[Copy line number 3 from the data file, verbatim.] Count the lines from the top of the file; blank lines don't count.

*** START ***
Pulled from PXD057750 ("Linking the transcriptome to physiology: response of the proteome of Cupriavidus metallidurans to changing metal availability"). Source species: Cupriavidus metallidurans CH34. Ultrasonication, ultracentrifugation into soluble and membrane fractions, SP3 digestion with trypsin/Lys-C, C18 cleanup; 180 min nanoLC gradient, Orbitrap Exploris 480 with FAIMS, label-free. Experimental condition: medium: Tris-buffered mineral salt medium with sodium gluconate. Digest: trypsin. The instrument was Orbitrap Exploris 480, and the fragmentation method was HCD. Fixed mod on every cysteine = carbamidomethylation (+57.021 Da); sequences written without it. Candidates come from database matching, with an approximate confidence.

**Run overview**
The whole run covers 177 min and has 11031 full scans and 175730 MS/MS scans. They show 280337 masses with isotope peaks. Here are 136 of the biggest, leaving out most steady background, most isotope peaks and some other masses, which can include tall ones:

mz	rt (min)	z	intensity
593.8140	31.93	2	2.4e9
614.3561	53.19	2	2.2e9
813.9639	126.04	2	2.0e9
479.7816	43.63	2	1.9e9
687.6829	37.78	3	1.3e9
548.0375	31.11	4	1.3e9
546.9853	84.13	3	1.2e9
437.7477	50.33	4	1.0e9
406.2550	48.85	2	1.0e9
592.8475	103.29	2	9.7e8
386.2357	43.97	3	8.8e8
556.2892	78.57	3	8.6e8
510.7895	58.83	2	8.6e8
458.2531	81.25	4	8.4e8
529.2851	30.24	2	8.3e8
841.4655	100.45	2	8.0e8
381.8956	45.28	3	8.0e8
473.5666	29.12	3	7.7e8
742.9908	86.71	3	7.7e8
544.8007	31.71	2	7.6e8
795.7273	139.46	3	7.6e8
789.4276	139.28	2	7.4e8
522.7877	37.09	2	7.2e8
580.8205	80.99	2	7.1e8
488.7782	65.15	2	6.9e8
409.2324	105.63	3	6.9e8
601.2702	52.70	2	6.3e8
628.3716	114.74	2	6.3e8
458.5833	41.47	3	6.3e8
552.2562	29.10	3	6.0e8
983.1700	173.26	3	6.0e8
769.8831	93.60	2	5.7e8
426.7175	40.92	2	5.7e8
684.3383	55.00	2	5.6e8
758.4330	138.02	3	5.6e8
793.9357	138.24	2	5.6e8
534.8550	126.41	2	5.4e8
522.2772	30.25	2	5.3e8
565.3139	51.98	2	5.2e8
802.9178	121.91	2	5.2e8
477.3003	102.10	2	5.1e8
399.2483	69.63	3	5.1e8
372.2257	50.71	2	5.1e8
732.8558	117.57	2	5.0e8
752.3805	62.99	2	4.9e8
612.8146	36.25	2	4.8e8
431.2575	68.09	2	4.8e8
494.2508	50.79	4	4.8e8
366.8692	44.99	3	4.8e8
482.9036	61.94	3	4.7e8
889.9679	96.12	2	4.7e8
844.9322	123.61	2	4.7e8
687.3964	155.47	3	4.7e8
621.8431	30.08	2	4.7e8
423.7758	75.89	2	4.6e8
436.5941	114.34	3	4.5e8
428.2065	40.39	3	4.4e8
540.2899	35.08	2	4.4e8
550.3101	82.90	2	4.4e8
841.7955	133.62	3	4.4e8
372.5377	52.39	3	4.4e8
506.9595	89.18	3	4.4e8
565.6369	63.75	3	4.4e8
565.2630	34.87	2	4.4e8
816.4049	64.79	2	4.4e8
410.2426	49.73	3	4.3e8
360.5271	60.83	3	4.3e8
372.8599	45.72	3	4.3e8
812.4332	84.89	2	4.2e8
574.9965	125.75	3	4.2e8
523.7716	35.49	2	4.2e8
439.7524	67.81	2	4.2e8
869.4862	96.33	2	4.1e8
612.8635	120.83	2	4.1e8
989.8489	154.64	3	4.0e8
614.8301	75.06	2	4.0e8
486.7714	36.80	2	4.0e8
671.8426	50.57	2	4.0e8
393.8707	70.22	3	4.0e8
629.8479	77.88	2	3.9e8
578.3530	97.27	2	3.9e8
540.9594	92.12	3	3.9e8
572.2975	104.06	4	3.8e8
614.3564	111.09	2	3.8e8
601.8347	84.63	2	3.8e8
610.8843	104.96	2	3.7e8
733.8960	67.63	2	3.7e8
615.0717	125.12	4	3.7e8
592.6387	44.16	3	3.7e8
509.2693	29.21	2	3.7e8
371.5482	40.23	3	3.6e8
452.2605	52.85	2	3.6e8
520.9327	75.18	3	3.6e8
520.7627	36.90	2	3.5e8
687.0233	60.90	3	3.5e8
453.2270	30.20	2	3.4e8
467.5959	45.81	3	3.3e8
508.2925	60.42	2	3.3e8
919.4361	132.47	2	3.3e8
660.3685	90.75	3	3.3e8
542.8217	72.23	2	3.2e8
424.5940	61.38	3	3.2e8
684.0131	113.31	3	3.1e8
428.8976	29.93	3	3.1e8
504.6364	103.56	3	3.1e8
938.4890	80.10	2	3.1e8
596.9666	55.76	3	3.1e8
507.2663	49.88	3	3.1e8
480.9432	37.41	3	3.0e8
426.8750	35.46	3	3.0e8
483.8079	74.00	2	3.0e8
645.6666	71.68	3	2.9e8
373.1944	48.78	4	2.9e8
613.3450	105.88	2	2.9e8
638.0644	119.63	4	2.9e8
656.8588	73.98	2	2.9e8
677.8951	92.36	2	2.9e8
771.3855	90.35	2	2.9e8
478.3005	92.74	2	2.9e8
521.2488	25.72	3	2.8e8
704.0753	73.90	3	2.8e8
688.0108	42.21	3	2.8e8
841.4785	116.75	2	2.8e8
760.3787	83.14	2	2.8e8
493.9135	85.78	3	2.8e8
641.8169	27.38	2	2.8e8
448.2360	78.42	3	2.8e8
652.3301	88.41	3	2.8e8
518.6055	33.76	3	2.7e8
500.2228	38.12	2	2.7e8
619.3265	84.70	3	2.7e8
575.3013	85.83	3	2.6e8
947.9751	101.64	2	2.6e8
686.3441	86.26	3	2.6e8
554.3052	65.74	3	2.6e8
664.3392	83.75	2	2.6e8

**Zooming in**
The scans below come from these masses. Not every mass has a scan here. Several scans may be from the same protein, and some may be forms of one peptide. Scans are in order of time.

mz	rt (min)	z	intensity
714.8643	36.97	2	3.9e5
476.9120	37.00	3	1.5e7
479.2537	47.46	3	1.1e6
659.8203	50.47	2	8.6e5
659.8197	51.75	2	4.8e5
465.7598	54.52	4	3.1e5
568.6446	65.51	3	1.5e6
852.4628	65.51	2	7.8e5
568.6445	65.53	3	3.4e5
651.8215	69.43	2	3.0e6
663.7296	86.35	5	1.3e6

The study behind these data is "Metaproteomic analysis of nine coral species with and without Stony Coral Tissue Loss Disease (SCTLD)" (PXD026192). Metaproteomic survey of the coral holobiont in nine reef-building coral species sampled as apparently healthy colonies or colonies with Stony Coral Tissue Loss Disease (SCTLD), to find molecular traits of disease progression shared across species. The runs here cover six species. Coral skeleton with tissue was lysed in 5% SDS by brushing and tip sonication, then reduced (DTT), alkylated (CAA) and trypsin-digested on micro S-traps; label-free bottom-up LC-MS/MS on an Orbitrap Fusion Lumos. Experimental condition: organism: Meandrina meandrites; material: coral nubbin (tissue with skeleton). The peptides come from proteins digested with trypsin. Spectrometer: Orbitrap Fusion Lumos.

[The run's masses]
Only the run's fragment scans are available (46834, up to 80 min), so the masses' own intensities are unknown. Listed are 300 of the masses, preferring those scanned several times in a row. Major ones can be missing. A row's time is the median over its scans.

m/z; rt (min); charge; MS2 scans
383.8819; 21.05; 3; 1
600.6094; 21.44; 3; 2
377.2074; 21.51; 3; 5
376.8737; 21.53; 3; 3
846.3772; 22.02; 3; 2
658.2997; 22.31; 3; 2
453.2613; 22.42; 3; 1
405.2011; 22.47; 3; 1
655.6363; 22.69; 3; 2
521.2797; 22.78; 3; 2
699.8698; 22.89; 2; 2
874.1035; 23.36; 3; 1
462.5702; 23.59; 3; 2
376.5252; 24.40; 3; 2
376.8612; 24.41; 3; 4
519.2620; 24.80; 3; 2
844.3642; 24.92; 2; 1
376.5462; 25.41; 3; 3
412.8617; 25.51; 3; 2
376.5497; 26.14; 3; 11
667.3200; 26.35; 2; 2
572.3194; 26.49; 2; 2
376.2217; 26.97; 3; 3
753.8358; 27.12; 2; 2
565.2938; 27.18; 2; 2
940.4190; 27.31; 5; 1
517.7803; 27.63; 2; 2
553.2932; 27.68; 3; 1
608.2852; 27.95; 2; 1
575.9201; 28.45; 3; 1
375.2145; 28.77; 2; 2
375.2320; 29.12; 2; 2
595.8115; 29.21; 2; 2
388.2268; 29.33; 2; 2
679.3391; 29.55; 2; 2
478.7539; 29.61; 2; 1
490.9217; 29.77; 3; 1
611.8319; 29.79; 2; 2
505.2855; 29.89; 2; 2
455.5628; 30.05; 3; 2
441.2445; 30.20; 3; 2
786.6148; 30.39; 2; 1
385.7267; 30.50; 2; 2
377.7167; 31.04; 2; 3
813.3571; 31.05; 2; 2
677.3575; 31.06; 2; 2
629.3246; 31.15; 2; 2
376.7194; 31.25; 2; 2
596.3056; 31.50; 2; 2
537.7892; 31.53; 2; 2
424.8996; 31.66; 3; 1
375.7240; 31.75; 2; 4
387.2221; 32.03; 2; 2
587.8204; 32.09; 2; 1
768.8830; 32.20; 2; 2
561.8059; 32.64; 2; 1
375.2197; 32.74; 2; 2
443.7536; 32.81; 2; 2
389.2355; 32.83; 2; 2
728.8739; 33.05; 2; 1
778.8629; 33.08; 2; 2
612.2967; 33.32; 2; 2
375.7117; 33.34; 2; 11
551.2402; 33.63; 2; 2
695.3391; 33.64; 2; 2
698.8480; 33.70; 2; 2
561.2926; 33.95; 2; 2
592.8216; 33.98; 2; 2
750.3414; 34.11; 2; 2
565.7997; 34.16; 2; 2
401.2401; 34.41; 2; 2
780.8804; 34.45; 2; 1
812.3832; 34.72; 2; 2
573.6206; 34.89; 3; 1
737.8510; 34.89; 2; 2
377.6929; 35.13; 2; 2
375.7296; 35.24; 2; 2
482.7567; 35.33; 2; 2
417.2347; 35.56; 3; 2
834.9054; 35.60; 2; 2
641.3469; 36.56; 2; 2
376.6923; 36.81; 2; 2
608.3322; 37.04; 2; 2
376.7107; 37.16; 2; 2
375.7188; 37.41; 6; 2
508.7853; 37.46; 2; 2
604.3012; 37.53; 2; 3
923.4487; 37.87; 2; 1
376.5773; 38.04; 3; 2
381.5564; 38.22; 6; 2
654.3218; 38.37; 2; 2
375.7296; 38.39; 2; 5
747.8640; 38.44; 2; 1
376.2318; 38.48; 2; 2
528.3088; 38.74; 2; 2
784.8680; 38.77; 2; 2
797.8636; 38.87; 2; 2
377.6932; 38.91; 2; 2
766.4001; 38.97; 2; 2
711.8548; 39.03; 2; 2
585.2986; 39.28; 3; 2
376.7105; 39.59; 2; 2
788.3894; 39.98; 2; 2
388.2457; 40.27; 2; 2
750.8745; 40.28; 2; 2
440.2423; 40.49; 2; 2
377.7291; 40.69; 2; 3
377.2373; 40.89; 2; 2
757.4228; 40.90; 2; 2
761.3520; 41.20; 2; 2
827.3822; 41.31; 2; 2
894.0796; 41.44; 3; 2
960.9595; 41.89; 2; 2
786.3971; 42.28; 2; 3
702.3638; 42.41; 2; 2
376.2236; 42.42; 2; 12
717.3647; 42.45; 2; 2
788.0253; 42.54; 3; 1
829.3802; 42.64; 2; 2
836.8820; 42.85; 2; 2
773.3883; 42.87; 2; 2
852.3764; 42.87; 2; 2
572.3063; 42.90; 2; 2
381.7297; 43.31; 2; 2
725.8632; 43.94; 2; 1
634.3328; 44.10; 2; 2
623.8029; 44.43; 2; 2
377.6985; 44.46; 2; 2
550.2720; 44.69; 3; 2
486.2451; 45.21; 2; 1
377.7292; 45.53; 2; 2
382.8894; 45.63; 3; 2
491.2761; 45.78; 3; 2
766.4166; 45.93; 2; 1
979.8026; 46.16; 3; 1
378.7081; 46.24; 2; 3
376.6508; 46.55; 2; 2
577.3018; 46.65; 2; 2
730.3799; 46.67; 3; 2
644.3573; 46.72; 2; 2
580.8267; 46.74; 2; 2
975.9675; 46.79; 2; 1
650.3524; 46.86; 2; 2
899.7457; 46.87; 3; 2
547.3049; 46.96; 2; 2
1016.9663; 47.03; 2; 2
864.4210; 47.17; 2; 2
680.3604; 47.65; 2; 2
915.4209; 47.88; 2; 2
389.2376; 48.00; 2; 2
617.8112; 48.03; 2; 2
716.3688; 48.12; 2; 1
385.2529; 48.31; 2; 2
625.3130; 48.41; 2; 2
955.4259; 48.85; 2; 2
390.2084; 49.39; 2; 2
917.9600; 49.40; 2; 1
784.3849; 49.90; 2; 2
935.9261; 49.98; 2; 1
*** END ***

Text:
The whole run covers 177 min and has 11031 full scans and 175730 MS/MS scans. They show 280337 masses with isotope peaks. Here are 136 of the biggest, leaving out most steady background, most isotope peaks and some other masses, which can include tall ones: